Retailers No Longer the Bargains They Were
Wednesday's Fed rate cut is probably already priced into these stocks.
Thursday morning, a compendium of retailers reported same-store sales results--sales at stores open more than a year--for the month of December, and the results weren't pretty. Almost all of them released figures below expectations, and at least seven retailers warned that earnings for the quarter ending January 31 would fall below Wall Street expectations. Among the companies warning were TJX (TJX), Wal-Mart (WMT), Tiffany (TIF), Limited (LTD), Intimate Brands (IBI), Gap (GPS), and Abercrombie & Fitch (ANF). Only one major retailer, Kohl's (KSS), showed strong results in December, with same-store sales rising 14.8% and total sales rising 37%. Other retailers reporting sales results Thursday included RadioShack (RSH), with same-store sales and total sales rising 8% and 11%, respectively, Best Buy (BBY) (+3.7% same-store sales, +11% total sales), Costco (COST) (+1%, +6%), Wal-Mart (+0.3%, +6.5%), Kmart (KM) (+0.7%, -1.4%), Limited (0%, +2.0%), Target (TGT) (-0.1%, +5.4%), Sears (S) (-1.1%, -0.1%), J.C. Penney (JCP) (-1.6%, -2.7%), Gap (-6%, +11%), and Abercrombie & Fitch (-11%, +12%).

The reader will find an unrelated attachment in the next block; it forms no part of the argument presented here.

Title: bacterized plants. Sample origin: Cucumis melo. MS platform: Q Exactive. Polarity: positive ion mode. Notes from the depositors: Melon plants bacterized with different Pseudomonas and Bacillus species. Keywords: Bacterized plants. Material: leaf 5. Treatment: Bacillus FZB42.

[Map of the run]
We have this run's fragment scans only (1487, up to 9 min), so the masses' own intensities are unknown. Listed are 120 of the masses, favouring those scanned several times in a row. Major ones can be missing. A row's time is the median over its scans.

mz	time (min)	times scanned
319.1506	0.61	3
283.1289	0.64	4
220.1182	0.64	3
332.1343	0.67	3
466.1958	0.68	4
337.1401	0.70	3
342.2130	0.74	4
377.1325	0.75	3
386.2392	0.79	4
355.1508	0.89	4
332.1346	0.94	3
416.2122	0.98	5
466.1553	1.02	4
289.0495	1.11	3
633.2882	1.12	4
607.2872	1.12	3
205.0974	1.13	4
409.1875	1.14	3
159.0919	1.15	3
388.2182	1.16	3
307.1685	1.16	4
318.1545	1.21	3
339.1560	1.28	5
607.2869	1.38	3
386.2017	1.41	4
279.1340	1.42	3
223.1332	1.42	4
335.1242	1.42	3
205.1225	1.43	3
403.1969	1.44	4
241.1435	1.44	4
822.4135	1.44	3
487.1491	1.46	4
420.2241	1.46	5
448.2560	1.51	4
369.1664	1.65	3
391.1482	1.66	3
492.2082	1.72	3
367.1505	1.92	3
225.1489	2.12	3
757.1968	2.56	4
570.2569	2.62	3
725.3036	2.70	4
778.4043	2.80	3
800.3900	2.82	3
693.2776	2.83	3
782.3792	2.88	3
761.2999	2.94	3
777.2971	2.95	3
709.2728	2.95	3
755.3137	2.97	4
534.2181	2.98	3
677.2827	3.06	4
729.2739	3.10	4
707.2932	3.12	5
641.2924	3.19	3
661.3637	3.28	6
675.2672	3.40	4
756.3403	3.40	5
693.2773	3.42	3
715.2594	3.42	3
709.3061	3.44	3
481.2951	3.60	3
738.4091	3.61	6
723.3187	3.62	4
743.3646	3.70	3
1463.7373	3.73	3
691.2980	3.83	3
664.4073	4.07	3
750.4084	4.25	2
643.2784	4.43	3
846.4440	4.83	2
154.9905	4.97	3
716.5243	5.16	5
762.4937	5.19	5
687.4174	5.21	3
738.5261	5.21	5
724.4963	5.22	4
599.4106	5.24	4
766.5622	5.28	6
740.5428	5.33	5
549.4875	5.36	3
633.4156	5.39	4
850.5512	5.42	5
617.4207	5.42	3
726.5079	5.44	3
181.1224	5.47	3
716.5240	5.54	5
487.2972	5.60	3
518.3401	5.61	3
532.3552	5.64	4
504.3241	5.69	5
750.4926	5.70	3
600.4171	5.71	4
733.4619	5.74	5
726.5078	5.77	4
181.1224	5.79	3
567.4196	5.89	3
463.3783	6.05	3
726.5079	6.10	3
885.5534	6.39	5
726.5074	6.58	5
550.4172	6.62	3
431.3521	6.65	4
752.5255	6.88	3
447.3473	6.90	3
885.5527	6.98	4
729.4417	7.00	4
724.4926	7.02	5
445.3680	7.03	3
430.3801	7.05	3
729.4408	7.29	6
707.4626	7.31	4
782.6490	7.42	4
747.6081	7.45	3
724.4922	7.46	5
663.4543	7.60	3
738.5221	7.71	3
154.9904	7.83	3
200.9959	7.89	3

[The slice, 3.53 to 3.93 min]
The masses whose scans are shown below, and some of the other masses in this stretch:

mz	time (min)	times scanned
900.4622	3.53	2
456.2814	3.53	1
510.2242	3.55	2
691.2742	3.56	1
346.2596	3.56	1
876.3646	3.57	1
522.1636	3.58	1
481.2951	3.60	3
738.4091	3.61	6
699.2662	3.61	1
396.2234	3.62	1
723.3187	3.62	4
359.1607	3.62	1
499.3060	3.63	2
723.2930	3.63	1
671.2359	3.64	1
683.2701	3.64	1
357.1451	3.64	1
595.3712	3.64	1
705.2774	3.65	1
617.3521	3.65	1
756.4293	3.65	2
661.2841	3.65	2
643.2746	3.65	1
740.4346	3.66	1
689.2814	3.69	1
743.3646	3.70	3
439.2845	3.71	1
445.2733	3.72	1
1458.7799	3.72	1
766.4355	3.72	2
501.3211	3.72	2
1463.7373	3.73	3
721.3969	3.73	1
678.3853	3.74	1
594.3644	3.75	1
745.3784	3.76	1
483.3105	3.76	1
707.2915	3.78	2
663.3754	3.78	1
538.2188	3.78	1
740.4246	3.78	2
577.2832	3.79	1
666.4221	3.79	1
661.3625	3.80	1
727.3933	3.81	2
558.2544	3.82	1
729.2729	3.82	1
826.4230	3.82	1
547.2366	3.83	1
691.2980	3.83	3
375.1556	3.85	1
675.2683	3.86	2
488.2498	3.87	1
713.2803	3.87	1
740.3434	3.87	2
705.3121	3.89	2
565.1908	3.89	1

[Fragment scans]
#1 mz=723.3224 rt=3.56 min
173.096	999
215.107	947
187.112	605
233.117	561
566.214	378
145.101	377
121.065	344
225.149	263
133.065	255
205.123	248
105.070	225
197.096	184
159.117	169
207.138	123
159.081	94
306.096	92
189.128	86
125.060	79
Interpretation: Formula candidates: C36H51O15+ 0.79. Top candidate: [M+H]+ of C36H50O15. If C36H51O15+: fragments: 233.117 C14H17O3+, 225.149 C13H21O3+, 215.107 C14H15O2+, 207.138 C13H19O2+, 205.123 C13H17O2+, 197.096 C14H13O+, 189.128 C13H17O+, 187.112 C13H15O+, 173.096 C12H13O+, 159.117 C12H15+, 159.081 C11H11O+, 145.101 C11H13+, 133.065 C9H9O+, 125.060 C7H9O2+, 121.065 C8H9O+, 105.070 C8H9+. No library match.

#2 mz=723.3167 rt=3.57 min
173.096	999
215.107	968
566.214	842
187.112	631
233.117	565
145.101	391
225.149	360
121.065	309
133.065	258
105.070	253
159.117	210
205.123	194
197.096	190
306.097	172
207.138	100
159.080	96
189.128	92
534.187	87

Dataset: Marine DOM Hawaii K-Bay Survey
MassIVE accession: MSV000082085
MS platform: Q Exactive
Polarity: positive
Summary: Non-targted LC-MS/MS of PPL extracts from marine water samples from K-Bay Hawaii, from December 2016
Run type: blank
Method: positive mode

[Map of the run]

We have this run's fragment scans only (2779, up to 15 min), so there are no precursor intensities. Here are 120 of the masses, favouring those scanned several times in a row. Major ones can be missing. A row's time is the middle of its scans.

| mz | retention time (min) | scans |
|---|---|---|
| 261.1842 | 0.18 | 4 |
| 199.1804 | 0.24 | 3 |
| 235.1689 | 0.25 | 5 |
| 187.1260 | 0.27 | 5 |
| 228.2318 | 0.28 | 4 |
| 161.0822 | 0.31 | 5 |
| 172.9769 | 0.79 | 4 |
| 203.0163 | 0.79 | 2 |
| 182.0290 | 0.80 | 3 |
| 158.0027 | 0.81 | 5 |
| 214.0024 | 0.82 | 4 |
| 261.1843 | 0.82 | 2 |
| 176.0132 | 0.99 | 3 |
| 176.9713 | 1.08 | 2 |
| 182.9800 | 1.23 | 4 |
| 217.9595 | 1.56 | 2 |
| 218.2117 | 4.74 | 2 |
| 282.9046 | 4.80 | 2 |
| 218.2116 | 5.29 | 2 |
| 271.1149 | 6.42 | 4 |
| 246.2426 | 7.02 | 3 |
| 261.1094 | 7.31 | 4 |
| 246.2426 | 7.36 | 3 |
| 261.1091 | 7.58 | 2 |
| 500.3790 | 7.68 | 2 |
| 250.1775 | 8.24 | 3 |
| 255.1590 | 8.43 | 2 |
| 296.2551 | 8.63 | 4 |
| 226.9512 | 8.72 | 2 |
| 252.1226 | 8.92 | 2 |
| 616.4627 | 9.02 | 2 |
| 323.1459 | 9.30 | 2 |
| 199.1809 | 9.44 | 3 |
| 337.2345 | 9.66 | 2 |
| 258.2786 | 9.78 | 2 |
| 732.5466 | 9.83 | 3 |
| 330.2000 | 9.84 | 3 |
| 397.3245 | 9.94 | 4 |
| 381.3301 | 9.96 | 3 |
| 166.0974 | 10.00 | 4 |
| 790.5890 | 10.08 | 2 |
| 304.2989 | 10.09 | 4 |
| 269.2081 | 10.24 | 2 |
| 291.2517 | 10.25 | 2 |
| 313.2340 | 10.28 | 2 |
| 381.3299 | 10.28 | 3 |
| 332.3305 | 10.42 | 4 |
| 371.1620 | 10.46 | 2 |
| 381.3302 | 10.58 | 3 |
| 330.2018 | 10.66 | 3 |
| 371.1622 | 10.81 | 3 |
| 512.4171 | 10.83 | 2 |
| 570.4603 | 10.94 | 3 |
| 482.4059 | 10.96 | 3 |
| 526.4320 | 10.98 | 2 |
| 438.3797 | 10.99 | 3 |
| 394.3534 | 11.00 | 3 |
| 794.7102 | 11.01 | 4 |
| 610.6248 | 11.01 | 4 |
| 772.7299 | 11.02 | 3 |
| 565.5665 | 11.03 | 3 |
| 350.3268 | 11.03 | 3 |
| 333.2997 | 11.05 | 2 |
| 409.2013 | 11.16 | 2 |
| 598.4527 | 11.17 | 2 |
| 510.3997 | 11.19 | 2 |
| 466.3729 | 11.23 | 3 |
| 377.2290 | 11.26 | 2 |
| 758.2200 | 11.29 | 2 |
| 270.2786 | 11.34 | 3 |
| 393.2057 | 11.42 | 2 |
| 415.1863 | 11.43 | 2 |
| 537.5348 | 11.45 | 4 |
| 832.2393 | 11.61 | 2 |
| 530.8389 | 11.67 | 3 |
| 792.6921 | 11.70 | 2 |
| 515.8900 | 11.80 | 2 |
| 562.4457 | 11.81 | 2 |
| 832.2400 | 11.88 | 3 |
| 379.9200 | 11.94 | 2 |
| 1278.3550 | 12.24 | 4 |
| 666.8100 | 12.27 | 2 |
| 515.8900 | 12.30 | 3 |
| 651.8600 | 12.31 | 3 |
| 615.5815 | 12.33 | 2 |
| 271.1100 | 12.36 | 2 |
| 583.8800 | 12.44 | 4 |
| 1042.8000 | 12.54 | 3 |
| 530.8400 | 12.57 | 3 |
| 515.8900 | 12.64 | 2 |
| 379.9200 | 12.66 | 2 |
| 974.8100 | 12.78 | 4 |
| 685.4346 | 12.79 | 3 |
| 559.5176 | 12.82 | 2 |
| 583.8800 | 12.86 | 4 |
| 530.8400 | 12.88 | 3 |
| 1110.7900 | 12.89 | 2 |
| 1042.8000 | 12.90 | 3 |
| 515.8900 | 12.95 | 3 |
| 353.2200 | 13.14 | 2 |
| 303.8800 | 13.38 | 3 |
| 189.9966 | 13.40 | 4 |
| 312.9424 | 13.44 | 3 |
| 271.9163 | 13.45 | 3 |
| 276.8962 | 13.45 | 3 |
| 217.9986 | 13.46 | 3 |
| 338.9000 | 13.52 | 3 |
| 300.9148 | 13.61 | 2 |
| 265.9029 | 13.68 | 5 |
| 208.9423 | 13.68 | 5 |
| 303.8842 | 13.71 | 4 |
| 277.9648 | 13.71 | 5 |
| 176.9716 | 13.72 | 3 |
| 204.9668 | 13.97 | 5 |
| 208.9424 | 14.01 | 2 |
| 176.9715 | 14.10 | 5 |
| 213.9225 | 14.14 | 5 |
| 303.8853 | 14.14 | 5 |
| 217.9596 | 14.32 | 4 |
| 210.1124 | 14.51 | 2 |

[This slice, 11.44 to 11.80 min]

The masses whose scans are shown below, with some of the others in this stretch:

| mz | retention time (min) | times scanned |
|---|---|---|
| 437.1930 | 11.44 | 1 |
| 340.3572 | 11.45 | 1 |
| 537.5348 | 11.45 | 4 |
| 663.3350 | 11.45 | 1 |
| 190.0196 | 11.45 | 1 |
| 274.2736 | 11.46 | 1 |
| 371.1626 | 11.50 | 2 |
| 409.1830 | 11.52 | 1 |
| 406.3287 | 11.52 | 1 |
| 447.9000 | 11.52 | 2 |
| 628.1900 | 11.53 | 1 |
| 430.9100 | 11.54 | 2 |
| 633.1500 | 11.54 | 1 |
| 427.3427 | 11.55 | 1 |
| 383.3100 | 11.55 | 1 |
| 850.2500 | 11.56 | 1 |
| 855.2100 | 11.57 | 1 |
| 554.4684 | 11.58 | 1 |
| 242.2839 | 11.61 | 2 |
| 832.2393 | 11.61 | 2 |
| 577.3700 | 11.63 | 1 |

What It Means for Investors
We don't think this is the time to go shopping for retail stocks. Despite the Wall Street adage "Don’t fight the Fed," we think Wednesday's 50-basis-point rate cut is already priced into these stocks. And there are some negatives that may cause the stocks to fall from current levels, including a glut of square footage in the specialty retail industry, the unlikelihood of a quick and sustained rebound in consumer spending, and unreasonable valuations being placed on these stocks. In fact, the S&P retail index is currently 30% above its 52-week low, set in mid-October. In general, retail stocks are anything but bargains right now.
Mark Sellers does not own (actual or beneficial) shares in any of the securities mentioned above. Find out about Morningstar’s editorial policies.